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November 15, 2018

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Ensign is front and center. Now what?

Conservative Nevada Sen. John Ensign’s rise in GOP prominence puts him at odds with increasingly blue Nevada electorate.



Sen. John Ensign speaks about the Employee Free Choice Act in April at Brady Industries in Las Vegas. An aide stresses the amount of time the senator spends in Nevada.

Sen. John Ensign

Sen. John Ensign speaks about the Employee Free Choice Act in April at Brady Industries in Las Vegas. An aide stresses the amount of time the senator spends in Nevada. Launch slideshow »

Beyond the Sun

Note from Nevada to a longtime lover: “It’s not you, John. It’s me. I’ve changed.”

That’s a message no one wants to get, certainly not a Nevada senator facing reelection.

Republican Sen. John Ensign, long the state’s most popular elected official, has emerged over the past two years as a leader of Senate conservatives, championing positions that public opinion polls show are well to the right of those of much of the Nevada and national electorates.

Ensign’s cool, telegenic demeanor and reliably conservative positions have made him a favorite of national TV bookers. He recently declined to rule out a run for national office, and he has scheduled a speech in Iowa, whose presidential caucus is the first contest on the nominating calendar.

The question is whether his new role has put him out of step with Nevada.

Ensign was first elected in 2000, when Nevada was home to roughly 1,500 more Republicans than Democrats among about 900,000 registered voters. George W. Bush carried the state in the presidential election that year and in 2004.

Today, following a flurry of effective organizing by the state Democratic Party, as well as sharp demographic change that has made the state increasingly Hispanic, Nevada has about 100,000 more Democrats than Republicans among its more than 1.3 million voters.

President Barack Obama carried the state by 12.5 percentage points in November. Democrats took control of the state Senate and picked up a seat in Congress.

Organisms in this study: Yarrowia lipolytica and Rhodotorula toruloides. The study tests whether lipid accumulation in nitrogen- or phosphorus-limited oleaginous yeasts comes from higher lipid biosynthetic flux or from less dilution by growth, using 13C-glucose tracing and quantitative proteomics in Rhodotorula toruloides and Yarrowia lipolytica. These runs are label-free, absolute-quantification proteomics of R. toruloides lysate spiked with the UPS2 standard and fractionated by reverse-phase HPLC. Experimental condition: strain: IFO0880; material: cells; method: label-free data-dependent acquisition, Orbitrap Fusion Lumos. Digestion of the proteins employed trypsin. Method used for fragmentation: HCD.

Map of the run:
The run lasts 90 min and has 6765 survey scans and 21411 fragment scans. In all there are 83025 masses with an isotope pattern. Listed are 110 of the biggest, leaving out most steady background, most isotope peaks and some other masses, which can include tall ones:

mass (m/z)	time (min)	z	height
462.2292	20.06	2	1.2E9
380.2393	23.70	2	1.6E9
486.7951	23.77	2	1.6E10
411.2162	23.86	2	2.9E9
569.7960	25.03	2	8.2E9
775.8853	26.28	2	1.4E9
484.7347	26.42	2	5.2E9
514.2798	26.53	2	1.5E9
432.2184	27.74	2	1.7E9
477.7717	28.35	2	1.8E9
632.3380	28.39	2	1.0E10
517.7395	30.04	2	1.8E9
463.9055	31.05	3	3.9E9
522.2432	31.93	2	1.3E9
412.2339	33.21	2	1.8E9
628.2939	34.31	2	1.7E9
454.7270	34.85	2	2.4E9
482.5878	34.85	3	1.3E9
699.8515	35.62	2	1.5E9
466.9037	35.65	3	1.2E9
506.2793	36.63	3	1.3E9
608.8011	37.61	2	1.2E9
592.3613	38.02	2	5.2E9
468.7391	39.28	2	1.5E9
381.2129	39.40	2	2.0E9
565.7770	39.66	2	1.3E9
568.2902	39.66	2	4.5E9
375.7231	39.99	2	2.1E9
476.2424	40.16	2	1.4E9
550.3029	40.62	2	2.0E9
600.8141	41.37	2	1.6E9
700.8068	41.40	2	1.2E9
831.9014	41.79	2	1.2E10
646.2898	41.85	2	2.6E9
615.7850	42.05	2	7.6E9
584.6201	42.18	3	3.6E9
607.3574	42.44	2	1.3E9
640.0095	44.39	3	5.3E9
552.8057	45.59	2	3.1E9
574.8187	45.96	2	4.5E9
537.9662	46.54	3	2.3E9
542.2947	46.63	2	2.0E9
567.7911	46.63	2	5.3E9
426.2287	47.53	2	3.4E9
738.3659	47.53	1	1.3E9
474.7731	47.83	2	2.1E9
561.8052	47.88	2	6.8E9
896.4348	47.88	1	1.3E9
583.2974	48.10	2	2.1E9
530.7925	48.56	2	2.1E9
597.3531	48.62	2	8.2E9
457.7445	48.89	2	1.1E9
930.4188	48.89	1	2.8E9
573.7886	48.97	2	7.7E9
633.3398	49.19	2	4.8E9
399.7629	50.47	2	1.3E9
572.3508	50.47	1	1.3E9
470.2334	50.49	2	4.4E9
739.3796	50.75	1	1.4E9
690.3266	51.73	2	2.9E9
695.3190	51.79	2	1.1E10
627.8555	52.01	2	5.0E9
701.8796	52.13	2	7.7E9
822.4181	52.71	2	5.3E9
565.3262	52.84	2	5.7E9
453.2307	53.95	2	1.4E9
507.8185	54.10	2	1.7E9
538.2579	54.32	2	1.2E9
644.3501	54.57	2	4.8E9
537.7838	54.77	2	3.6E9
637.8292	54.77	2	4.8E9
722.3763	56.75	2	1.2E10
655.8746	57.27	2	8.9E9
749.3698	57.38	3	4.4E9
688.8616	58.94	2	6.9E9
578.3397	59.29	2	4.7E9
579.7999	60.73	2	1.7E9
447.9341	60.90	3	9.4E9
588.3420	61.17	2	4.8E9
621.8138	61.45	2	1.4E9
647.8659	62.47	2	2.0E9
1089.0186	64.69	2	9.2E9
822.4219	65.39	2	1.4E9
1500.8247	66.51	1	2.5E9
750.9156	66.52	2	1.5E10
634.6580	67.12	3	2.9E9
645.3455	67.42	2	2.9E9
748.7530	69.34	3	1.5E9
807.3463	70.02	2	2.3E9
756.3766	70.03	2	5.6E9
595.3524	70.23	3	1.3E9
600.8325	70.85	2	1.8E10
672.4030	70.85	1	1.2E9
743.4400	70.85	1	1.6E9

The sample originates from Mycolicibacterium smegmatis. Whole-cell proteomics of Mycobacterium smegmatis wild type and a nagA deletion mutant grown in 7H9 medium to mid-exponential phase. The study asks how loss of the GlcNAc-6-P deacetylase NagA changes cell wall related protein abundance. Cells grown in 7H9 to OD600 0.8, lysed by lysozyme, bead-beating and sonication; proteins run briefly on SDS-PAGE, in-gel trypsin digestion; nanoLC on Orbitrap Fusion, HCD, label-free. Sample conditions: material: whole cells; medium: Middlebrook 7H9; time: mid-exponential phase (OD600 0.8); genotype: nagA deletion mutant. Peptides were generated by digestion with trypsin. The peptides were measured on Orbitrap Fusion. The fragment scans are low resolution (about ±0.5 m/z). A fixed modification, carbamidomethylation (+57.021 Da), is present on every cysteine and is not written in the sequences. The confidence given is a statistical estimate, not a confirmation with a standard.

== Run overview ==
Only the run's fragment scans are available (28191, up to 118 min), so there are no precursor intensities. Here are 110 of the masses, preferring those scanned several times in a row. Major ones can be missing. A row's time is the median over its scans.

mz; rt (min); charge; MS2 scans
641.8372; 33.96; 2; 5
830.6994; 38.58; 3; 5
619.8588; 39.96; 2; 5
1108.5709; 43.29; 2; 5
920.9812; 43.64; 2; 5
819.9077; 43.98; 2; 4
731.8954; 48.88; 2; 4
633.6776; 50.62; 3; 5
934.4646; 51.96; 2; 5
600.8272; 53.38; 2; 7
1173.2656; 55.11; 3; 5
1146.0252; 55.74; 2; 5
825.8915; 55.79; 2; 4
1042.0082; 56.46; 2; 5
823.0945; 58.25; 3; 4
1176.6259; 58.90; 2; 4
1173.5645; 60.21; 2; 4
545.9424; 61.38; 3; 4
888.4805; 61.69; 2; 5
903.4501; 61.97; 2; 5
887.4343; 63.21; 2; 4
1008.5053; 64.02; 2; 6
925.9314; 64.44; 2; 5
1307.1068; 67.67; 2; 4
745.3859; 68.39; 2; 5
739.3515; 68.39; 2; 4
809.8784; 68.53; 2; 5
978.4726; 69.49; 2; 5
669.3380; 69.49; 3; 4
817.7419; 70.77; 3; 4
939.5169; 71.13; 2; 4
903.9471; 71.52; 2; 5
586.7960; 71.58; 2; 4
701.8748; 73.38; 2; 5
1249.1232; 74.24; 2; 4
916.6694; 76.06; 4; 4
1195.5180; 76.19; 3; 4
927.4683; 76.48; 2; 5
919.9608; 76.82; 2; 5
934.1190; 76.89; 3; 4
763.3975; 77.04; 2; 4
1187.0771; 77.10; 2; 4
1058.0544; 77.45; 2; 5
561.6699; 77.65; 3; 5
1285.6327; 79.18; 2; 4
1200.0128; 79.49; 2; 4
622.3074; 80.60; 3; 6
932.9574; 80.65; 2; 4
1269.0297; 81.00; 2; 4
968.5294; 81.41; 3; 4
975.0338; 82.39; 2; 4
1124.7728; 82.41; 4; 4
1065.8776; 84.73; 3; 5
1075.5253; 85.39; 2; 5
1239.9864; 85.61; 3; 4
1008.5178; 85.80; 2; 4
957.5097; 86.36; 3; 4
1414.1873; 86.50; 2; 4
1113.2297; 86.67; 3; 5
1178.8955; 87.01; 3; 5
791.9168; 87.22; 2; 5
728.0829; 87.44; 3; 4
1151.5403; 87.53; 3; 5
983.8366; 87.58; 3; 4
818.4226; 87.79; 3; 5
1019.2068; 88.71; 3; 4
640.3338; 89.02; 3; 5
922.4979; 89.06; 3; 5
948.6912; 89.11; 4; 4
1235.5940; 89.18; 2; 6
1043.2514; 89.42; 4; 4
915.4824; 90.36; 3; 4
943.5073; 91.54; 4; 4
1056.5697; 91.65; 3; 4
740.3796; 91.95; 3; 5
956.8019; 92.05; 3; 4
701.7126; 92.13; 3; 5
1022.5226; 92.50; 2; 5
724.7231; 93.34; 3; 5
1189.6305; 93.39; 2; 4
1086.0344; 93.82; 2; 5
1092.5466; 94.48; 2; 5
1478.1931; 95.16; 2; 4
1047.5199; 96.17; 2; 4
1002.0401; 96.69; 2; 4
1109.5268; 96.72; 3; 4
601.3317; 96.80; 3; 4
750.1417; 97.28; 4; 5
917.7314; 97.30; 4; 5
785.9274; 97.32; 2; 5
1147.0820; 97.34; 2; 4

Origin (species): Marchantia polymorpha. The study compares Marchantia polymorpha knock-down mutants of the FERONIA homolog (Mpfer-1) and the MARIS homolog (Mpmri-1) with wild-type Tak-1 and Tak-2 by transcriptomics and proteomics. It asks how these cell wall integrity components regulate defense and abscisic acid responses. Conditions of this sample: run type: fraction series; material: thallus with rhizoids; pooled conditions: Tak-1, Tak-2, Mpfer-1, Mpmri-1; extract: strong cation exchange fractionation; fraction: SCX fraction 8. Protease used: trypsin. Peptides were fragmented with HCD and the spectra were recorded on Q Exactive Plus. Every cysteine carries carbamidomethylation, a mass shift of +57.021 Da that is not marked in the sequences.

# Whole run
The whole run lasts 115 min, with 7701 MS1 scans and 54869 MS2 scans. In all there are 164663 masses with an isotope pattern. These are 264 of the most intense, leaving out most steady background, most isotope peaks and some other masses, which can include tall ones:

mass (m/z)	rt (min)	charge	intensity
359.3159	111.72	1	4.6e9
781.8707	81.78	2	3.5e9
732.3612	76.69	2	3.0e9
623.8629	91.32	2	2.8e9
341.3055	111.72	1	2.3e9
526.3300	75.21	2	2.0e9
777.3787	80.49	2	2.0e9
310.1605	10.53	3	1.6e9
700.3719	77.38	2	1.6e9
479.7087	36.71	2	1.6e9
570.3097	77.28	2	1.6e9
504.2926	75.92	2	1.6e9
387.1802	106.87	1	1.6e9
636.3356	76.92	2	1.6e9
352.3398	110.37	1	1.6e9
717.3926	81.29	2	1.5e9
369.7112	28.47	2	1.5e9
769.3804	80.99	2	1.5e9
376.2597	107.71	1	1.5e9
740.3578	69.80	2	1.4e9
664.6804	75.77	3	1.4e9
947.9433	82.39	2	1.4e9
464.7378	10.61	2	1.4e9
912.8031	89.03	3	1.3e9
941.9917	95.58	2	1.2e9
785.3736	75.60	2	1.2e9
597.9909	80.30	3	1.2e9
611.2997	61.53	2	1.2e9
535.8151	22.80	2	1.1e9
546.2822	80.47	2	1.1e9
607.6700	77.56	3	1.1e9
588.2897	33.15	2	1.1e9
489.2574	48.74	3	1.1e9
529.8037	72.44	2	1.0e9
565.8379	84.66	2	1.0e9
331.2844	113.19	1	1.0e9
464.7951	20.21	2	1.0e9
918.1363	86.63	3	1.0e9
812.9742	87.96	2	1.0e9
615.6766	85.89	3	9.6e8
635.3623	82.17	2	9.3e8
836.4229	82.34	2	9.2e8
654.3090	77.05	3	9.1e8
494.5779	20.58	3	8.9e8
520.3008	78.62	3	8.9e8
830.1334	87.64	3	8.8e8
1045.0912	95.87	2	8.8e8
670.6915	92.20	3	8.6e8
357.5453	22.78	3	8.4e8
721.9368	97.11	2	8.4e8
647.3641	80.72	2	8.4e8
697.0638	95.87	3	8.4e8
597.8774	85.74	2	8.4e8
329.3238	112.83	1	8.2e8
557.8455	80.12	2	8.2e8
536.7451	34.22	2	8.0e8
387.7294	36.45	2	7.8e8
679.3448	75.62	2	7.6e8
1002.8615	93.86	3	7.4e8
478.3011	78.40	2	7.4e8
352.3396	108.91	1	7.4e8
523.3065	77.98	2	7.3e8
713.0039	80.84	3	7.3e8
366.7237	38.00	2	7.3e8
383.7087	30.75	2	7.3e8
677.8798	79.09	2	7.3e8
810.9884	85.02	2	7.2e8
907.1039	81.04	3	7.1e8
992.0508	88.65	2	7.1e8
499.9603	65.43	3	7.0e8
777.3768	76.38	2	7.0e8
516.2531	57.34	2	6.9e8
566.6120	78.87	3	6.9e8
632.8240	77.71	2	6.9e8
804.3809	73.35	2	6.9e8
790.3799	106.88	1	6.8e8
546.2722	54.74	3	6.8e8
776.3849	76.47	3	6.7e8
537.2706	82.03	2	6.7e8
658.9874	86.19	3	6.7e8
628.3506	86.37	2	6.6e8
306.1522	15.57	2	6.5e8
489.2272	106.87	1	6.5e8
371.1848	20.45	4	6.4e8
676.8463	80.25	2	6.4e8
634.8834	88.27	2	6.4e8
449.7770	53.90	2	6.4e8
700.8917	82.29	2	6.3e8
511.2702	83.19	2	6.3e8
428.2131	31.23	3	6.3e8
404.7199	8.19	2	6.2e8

Political analysts and local Republican operatives say Ensign will have to be cautious, as elected officials can alienate constituents by seeking national prominence. Witness the flagging poll numbers of Nevada’s other senator, Harry Reid, when he became a leading spokesman for Democrats nationwide in 2005.

Jennifer Duffy, analyst for the nonpartisan Cook Political Report in Washington, noted that Ensign spent the past election cycle as chairman of National Republican Senatorial Committee. His job was to elect Republicans. The party lost eight seats, according to the latest tallies.

Ensign’s duties included a lot of out-of-state travel and fundraising. “He does have to do some reconnecting,” Duffy said.

Ryan Erwin, a longtime Republican operative, likened Ensign taking on a national profile to “knowingly walking into a trap.” But Ensign has the skills and staff to win reelection, Erwin said.

Robert Uithoven, another Republican operative who said he first got excited about politics volunteering for Ensign’s congressional campaign in 1994, said, “The risk of reports of national ambitions can impact anyone from any state. He just has to control the message that Nevada is his No. 1 priority.”

Uithoven also noted another risk for Ensign. Deep-pocketed liberal interest groups in Washington could open fire on Ensign much as Reid faced attacks from well-funded conservative groups beginning in 2005.

Duffy, Erwin and Uithoven all say Nevada isn’t solidly in the Democratic column. Yet Obama will be up for reelection when Ensign is on the ballot in 2012 and the president’s powerful political machine could again lead to collateral damage for Republican officeholders.